When Human Rights Watch asked transgender women why they did not lodge formal complaints for mistreatment, abuse, or torture, all but three of the 40 expressed very little confidence in the protective mechanisms of the state and said they preferred to just get on with their lives, hoping that the incident would not be repeated
* * *
The passage of the discriminatory amendment to article 198 criminalizing “imitating the opposite sex” has paved the way for police to arbitrarily detain, torture, and sexually harass and abuse transgender women in Kuwait with impunity. Despite a formal state recognition of Gender Identity Disorder, arrests of transgender women continue unabated. The police often take advantage of the law to blackmail transgender women for sex, and redress for police abuse is difficult, if not impossible, for fear of reprisal and re-arrest. The law does not criminalize any specific act or behavior, but rather an appearance whose interpretation is left entirely up to the whims of the police, giving them free reign to decide who is breaking the law and how it is broken. The state of Kuwait should respect its obligations under international law and investigate all allegations of torture and instate mechanisms to ensure effective monitoring of police behavior. It should also instate an immediate moratorium on arrests of transgenders under this law, and repeal the amendment to article 198.
Human Rights Watch interview with Malak, Kuwait City, Kuwait, February 16, 2011.
The name of the officer has been withheld upon request of the interviewee.
Human Rights Watch interview with Malak, Kuwait City, Kuwait, February 16, 2011.
 Human Rights Watch interview with Nisreen, Kuwait City, Kuwait, February 16, 2011.
United Nations Committee Against Torture, “Consideration of Reports Submitted by States Parties under Article 19 of the Convention, Concluding observations of the Committee against Torture - Kuwait,” CAT/C/KWT/CO/, June 28, 2011, http://www2.ohchr.org/english/bodies/cat/docs/co/CAT.C.KWT.CO.2.pdf, (accessed August 2, 2011), para 20.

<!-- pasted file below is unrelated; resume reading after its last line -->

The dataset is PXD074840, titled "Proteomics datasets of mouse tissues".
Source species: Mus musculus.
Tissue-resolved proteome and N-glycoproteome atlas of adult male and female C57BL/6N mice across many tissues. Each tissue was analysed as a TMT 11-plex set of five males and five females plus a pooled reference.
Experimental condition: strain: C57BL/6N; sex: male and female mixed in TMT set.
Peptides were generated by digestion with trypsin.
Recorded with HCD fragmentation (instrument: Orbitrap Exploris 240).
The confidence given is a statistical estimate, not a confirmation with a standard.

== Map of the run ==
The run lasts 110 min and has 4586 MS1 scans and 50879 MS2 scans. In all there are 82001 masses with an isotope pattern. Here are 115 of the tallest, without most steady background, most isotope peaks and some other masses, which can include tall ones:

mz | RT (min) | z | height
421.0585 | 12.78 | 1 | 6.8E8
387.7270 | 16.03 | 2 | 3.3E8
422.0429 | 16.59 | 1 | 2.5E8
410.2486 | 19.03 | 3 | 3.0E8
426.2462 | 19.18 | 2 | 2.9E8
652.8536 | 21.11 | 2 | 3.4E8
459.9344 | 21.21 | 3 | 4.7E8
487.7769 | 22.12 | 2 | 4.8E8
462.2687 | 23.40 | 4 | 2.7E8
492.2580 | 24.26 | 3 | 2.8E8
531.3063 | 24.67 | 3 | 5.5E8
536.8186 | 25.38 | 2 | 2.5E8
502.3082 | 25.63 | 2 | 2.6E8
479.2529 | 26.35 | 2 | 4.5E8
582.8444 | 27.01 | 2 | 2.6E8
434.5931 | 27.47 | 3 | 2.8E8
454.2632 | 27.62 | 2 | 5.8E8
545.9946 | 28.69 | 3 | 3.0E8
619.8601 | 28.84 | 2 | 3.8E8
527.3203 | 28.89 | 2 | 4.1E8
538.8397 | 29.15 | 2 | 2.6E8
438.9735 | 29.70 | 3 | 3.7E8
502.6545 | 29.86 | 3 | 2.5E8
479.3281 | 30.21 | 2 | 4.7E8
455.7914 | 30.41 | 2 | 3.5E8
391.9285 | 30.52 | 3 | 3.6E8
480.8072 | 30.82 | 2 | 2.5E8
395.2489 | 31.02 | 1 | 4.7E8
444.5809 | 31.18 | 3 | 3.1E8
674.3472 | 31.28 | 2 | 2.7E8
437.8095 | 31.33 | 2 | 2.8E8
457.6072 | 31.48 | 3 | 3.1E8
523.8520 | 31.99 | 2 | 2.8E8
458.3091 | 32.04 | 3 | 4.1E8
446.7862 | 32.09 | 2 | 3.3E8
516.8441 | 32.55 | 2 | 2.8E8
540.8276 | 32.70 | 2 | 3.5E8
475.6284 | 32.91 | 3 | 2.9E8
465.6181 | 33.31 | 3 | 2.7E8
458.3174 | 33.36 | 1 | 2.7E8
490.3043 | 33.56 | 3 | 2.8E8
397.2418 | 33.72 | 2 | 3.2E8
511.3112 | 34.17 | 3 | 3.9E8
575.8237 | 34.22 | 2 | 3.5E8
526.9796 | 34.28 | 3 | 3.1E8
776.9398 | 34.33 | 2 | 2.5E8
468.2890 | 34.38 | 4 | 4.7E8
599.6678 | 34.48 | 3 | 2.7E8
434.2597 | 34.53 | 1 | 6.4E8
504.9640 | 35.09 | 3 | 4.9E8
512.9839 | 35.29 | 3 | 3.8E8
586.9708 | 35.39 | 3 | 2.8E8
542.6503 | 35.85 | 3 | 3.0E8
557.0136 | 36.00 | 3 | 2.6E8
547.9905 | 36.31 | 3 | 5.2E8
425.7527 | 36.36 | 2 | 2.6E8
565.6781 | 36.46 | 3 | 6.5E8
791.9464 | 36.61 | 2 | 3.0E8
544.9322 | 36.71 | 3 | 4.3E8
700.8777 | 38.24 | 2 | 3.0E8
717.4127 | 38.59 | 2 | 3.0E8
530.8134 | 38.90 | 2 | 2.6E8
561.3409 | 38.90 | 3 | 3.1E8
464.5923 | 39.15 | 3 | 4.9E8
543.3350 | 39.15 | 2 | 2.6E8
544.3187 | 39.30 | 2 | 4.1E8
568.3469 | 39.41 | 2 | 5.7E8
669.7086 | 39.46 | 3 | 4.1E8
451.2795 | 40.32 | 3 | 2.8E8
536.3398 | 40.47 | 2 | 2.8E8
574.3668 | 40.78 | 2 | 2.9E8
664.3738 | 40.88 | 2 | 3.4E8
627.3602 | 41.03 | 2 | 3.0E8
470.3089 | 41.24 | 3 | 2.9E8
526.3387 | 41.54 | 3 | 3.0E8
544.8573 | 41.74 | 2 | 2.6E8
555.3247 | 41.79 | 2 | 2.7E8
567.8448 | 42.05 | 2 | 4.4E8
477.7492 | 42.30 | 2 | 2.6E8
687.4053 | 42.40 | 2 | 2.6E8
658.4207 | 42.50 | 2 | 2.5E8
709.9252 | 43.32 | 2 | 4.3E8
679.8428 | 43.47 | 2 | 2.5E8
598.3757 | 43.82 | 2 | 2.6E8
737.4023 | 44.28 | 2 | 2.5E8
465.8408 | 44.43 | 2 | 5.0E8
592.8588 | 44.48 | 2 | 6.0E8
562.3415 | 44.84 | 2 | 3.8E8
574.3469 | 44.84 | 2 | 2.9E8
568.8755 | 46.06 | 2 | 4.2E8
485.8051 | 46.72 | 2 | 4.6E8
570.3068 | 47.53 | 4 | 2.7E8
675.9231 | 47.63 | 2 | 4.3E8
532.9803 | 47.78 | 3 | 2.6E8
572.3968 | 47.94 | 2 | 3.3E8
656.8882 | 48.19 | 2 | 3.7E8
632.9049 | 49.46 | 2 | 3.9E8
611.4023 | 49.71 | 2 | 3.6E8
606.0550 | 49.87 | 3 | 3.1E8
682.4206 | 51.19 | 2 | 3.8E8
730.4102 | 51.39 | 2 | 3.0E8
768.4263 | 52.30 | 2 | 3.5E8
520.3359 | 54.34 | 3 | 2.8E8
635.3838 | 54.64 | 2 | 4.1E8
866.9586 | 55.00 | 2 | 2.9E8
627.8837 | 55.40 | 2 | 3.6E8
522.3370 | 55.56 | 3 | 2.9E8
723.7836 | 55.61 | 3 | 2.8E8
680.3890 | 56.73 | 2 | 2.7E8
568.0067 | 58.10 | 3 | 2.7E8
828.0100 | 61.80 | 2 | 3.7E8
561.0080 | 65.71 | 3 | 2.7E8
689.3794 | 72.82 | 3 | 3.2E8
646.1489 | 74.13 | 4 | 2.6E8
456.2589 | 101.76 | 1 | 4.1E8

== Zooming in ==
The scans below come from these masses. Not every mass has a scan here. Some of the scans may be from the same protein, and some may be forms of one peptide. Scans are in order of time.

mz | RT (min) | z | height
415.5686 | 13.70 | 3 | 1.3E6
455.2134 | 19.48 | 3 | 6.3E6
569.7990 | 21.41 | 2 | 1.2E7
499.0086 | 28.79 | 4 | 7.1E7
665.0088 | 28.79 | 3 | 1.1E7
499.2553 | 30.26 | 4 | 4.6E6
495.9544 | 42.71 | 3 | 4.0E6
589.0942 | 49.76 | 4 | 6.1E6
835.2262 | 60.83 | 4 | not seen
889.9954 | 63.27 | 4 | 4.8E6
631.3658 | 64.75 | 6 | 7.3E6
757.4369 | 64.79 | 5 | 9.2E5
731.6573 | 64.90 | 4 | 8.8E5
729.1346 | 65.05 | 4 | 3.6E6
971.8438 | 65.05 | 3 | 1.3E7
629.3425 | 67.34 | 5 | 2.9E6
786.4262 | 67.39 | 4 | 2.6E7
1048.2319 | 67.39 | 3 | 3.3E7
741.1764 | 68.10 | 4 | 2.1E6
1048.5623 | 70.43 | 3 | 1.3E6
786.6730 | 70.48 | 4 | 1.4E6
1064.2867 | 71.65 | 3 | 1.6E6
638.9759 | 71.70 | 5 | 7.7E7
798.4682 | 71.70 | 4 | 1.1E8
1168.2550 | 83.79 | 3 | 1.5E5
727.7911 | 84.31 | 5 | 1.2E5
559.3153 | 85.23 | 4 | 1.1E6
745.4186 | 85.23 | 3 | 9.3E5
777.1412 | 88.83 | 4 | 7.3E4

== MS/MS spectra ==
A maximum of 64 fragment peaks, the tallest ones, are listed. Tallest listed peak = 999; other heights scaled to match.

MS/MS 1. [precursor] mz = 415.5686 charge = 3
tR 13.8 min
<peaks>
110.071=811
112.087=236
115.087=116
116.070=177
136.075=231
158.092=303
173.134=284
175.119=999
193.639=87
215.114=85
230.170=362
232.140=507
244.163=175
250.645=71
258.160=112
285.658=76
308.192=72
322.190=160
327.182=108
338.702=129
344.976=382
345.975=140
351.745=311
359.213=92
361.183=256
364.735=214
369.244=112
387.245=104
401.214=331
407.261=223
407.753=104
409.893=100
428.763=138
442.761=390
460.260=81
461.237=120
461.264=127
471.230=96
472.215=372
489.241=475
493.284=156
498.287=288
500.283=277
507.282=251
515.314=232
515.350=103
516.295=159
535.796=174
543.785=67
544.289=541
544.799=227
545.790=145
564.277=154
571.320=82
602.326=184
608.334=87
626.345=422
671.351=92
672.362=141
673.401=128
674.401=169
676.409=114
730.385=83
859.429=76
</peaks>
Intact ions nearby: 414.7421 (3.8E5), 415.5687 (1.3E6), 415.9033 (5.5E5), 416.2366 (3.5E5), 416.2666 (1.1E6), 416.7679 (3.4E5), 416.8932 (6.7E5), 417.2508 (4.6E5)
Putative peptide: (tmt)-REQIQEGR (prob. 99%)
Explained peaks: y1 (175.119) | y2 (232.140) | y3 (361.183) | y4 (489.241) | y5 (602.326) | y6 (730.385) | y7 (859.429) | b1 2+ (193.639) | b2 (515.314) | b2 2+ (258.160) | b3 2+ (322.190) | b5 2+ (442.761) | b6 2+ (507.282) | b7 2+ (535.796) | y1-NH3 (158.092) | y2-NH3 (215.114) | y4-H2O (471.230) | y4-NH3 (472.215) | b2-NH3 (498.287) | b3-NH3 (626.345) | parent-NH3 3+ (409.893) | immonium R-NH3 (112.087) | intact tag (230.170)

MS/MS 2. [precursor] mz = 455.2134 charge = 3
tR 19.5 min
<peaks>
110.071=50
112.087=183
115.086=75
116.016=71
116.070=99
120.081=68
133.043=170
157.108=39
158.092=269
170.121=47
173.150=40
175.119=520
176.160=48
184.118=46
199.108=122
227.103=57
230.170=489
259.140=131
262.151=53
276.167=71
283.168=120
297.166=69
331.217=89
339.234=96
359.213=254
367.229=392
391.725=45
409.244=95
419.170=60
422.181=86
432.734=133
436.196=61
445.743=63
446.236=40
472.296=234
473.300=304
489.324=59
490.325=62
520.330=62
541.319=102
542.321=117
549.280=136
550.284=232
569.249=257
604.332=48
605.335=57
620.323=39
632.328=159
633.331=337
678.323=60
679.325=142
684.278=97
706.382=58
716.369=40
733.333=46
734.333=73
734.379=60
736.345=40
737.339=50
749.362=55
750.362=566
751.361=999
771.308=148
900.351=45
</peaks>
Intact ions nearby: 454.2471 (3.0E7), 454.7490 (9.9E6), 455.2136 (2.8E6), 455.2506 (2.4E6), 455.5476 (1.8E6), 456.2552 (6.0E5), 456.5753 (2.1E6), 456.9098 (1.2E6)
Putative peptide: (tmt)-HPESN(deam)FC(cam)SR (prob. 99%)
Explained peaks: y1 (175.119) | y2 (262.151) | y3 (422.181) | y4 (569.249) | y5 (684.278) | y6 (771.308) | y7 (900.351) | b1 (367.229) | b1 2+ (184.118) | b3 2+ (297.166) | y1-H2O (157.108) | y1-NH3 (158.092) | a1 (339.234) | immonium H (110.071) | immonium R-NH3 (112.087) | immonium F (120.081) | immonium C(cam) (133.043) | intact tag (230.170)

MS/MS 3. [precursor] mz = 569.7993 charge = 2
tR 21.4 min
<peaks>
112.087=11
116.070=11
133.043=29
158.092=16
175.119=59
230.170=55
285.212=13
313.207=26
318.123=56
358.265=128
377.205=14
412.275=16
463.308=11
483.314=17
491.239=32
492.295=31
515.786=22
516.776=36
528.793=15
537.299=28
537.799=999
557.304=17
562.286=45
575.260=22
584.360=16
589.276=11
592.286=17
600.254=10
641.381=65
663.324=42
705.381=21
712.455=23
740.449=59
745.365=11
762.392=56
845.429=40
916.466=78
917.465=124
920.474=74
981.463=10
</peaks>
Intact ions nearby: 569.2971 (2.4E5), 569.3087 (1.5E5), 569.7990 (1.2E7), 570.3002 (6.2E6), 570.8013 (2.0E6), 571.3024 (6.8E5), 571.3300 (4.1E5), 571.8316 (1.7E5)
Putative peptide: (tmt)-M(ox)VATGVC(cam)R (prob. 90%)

Human Rights Watch interview with Khouloud, Kuwait City, Kuwait, February 9, 2011.
 Kuwait has a very high number of traffic accidents. Al Watan newspaper reported that over 56,000 car accidents were recorded in 2008 alone—over 1,000 accidents a week in a population of about 2.8 million. See “ 56,660 car accidents in 2008 alone,” Al Watan Daily, http://www2.alwatan.com.kw/Default.aspx?MgDid=740632&pageId=473 (accessed November 16, 2011).
 Human Rights Watch interview with Sara, Kuwait City, Kuwait, February 6, 2011.
 Human Rights Watch interview with Rima, Kuwait City, Kuwait, February 10, 2011.
 Human Rights Watch interview with Amina, Kuwait City, Kuwait, February 20, 2011.
 Riad Al-Saneh, “Transsexual goes to police station to report a crime and arrested for imitating the opposite sex,” Al-Anba, July 2, 2010.
 Human Rights Watch interview with Dana, Kuwait City, Kuwait, February 7, 2011.
 Human Rights Watch interview with Maha, Kuwait City, Kuwait, February 16, 2011.
 Hussein Al-Harby, “Three ‘soft men’ accuse officers of forcing them to dance and one of them of shooting,” Al-Rai, January 29, 2011, http://www.alraimedia.com/Alrai/Article.aspx?id=253119&date=29012011 (accessed June 14, 2011).
 Abdelaziz Al-Yahyouh, “Officer in Central Prison Harasses ‘third sex’,” Al-Rai, June 10, 2011, http://www.alraimedia.com/Alrai/Article.aspx?id=280760&date=10062011(accessed July 2, 2011).